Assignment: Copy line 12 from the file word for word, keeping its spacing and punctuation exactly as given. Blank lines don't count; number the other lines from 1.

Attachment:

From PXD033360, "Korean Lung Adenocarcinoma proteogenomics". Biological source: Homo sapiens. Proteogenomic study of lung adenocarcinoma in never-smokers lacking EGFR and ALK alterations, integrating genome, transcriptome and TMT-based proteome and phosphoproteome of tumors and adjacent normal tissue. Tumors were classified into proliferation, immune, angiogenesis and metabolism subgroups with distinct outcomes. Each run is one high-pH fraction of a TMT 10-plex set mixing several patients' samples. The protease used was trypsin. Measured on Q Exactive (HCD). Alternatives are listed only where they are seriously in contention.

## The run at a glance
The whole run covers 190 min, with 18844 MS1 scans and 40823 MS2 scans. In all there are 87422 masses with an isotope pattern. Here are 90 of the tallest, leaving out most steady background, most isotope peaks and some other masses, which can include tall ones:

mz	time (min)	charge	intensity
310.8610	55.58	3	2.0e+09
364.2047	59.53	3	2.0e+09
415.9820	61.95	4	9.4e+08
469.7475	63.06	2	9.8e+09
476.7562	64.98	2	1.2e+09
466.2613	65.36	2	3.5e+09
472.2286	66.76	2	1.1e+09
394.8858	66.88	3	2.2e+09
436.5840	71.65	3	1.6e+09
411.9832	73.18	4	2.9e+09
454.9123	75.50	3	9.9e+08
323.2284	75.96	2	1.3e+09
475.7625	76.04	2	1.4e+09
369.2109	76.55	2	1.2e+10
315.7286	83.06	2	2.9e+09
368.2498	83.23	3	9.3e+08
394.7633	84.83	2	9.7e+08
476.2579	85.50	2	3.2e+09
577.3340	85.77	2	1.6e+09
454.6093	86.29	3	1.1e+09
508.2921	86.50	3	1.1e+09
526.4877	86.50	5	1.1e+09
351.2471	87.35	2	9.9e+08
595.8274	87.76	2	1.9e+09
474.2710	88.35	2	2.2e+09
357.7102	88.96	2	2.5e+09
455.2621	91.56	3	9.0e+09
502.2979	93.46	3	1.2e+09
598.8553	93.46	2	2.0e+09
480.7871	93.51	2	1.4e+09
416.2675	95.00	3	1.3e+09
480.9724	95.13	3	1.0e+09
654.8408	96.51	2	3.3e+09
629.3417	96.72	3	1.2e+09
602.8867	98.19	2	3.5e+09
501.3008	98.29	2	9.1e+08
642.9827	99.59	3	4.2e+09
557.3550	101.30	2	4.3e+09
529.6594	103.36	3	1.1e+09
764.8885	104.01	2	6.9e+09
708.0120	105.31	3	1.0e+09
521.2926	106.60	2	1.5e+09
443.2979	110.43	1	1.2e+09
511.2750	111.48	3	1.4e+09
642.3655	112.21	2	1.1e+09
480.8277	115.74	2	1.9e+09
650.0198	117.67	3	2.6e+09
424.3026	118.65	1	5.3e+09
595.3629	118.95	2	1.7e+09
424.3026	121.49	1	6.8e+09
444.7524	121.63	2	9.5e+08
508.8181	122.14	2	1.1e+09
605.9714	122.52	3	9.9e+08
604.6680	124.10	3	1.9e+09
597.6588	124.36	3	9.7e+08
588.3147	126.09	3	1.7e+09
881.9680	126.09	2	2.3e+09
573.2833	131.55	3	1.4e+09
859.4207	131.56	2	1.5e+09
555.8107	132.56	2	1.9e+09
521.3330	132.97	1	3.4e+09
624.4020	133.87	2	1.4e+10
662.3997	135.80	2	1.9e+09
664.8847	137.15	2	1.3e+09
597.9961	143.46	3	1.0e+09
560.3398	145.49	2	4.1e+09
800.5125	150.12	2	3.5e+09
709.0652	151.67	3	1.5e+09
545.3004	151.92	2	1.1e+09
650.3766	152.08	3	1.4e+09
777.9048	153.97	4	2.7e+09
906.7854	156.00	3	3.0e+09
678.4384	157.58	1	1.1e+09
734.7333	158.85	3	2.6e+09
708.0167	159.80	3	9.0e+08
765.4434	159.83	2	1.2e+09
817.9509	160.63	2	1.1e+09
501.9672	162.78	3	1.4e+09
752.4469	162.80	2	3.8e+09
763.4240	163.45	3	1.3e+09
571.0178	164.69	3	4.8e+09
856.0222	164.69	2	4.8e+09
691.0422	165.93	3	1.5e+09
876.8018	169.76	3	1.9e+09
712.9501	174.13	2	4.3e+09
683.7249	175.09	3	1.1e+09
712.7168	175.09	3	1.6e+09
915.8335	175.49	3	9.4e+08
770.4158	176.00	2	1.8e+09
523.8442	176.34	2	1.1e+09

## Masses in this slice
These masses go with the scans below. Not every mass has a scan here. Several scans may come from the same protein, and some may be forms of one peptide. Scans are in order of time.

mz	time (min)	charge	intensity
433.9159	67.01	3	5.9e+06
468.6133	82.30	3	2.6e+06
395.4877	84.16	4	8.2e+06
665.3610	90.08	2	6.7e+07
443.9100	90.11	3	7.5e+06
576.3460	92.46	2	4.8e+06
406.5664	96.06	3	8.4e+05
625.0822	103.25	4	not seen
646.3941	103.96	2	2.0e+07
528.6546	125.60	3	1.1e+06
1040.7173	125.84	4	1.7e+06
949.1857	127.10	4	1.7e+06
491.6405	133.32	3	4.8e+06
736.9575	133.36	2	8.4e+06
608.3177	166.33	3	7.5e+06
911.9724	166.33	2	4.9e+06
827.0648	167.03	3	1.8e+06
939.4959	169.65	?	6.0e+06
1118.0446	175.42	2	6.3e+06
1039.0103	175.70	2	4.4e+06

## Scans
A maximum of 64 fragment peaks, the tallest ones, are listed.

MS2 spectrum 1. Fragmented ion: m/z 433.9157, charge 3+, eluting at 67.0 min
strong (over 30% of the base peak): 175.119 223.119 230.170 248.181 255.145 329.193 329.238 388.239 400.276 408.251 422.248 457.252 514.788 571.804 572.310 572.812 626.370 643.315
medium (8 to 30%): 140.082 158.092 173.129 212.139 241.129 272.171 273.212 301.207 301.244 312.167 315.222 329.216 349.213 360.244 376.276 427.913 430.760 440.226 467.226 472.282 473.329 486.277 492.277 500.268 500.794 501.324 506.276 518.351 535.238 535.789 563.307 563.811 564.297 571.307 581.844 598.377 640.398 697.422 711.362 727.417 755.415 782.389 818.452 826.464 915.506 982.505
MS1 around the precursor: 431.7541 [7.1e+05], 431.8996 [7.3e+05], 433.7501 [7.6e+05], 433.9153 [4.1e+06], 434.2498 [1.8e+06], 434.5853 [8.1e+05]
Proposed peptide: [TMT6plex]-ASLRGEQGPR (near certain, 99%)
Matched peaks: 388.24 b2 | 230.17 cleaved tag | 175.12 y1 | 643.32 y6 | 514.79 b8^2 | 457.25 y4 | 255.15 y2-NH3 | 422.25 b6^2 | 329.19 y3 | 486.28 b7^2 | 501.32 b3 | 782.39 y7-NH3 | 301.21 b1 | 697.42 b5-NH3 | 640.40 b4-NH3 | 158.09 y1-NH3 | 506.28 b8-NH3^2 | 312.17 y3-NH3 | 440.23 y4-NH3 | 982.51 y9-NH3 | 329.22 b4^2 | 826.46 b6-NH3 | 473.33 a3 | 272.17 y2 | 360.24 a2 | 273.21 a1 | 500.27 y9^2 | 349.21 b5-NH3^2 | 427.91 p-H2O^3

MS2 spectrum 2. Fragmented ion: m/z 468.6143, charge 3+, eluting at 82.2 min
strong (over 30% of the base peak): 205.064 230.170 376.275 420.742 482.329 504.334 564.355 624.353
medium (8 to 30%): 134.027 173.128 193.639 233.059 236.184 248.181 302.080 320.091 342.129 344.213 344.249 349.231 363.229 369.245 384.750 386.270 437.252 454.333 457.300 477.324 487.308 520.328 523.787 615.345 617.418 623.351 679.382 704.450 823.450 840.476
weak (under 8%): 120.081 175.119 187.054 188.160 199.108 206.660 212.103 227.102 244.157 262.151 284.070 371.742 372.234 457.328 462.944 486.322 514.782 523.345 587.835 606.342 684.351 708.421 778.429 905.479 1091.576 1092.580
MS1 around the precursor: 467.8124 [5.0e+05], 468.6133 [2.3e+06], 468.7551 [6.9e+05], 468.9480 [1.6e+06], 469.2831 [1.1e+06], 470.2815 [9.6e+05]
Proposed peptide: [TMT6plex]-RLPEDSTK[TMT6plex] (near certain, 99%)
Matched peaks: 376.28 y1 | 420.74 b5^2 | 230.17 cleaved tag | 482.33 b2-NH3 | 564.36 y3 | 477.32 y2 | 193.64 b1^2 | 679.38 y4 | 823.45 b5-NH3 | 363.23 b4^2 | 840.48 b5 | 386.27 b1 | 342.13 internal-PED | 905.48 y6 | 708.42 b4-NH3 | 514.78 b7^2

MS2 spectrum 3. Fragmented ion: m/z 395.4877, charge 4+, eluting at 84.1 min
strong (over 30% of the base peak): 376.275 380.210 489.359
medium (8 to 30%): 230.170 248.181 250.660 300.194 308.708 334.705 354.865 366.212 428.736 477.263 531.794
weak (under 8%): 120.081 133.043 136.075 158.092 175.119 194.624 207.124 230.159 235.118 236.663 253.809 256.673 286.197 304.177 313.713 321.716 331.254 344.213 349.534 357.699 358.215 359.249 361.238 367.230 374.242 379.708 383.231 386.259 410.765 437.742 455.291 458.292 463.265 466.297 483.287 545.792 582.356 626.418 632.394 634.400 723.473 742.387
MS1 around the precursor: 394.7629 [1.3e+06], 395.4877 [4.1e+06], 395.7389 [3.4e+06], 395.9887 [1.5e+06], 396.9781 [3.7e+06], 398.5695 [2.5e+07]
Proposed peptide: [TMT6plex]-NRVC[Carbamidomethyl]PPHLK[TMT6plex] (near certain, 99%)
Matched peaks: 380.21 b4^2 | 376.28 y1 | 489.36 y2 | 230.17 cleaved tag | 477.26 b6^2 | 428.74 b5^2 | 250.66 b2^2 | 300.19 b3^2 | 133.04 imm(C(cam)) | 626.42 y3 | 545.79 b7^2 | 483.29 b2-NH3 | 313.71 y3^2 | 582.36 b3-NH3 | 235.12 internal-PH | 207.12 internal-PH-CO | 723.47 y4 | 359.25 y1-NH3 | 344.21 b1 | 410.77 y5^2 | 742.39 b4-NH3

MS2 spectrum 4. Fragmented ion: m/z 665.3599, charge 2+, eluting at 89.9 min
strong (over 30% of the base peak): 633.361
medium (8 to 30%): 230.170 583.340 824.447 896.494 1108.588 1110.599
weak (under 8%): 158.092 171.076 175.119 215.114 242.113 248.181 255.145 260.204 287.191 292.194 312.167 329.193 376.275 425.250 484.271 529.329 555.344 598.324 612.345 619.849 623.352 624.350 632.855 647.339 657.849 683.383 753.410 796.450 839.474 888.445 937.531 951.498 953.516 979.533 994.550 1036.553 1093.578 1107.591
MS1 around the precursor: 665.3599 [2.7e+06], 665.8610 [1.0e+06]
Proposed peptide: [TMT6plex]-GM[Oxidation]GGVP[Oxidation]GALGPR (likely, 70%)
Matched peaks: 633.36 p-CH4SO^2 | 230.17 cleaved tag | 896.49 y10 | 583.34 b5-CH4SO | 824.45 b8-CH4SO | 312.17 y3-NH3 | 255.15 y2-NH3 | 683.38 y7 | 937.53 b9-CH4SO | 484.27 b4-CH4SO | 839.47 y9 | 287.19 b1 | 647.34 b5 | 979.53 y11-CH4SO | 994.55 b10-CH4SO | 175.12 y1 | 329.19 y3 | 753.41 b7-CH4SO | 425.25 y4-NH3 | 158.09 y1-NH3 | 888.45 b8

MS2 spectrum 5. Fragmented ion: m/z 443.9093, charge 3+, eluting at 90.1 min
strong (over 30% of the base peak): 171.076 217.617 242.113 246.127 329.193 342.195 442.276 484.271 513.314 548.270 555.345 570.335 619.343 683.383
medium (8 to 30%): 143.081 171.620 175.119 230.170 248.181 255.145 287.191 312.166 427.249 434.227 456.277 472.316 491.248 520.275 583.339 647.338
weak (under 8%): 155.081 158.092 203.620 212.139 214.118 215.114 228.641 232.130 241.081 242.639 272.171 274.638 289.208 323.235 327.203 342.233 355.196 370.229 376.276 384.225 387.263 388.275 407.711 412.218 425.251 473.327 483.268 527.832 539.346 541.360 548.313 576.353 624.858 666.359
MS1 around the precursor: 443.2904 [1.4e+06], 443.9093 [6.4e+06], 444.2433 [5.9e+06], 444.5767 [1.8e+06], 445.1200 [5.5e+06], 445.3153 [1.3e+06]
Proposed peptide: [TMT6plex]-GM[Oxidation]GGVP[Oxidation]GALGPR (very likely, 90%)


394.8858	66.88	3	2.2e+09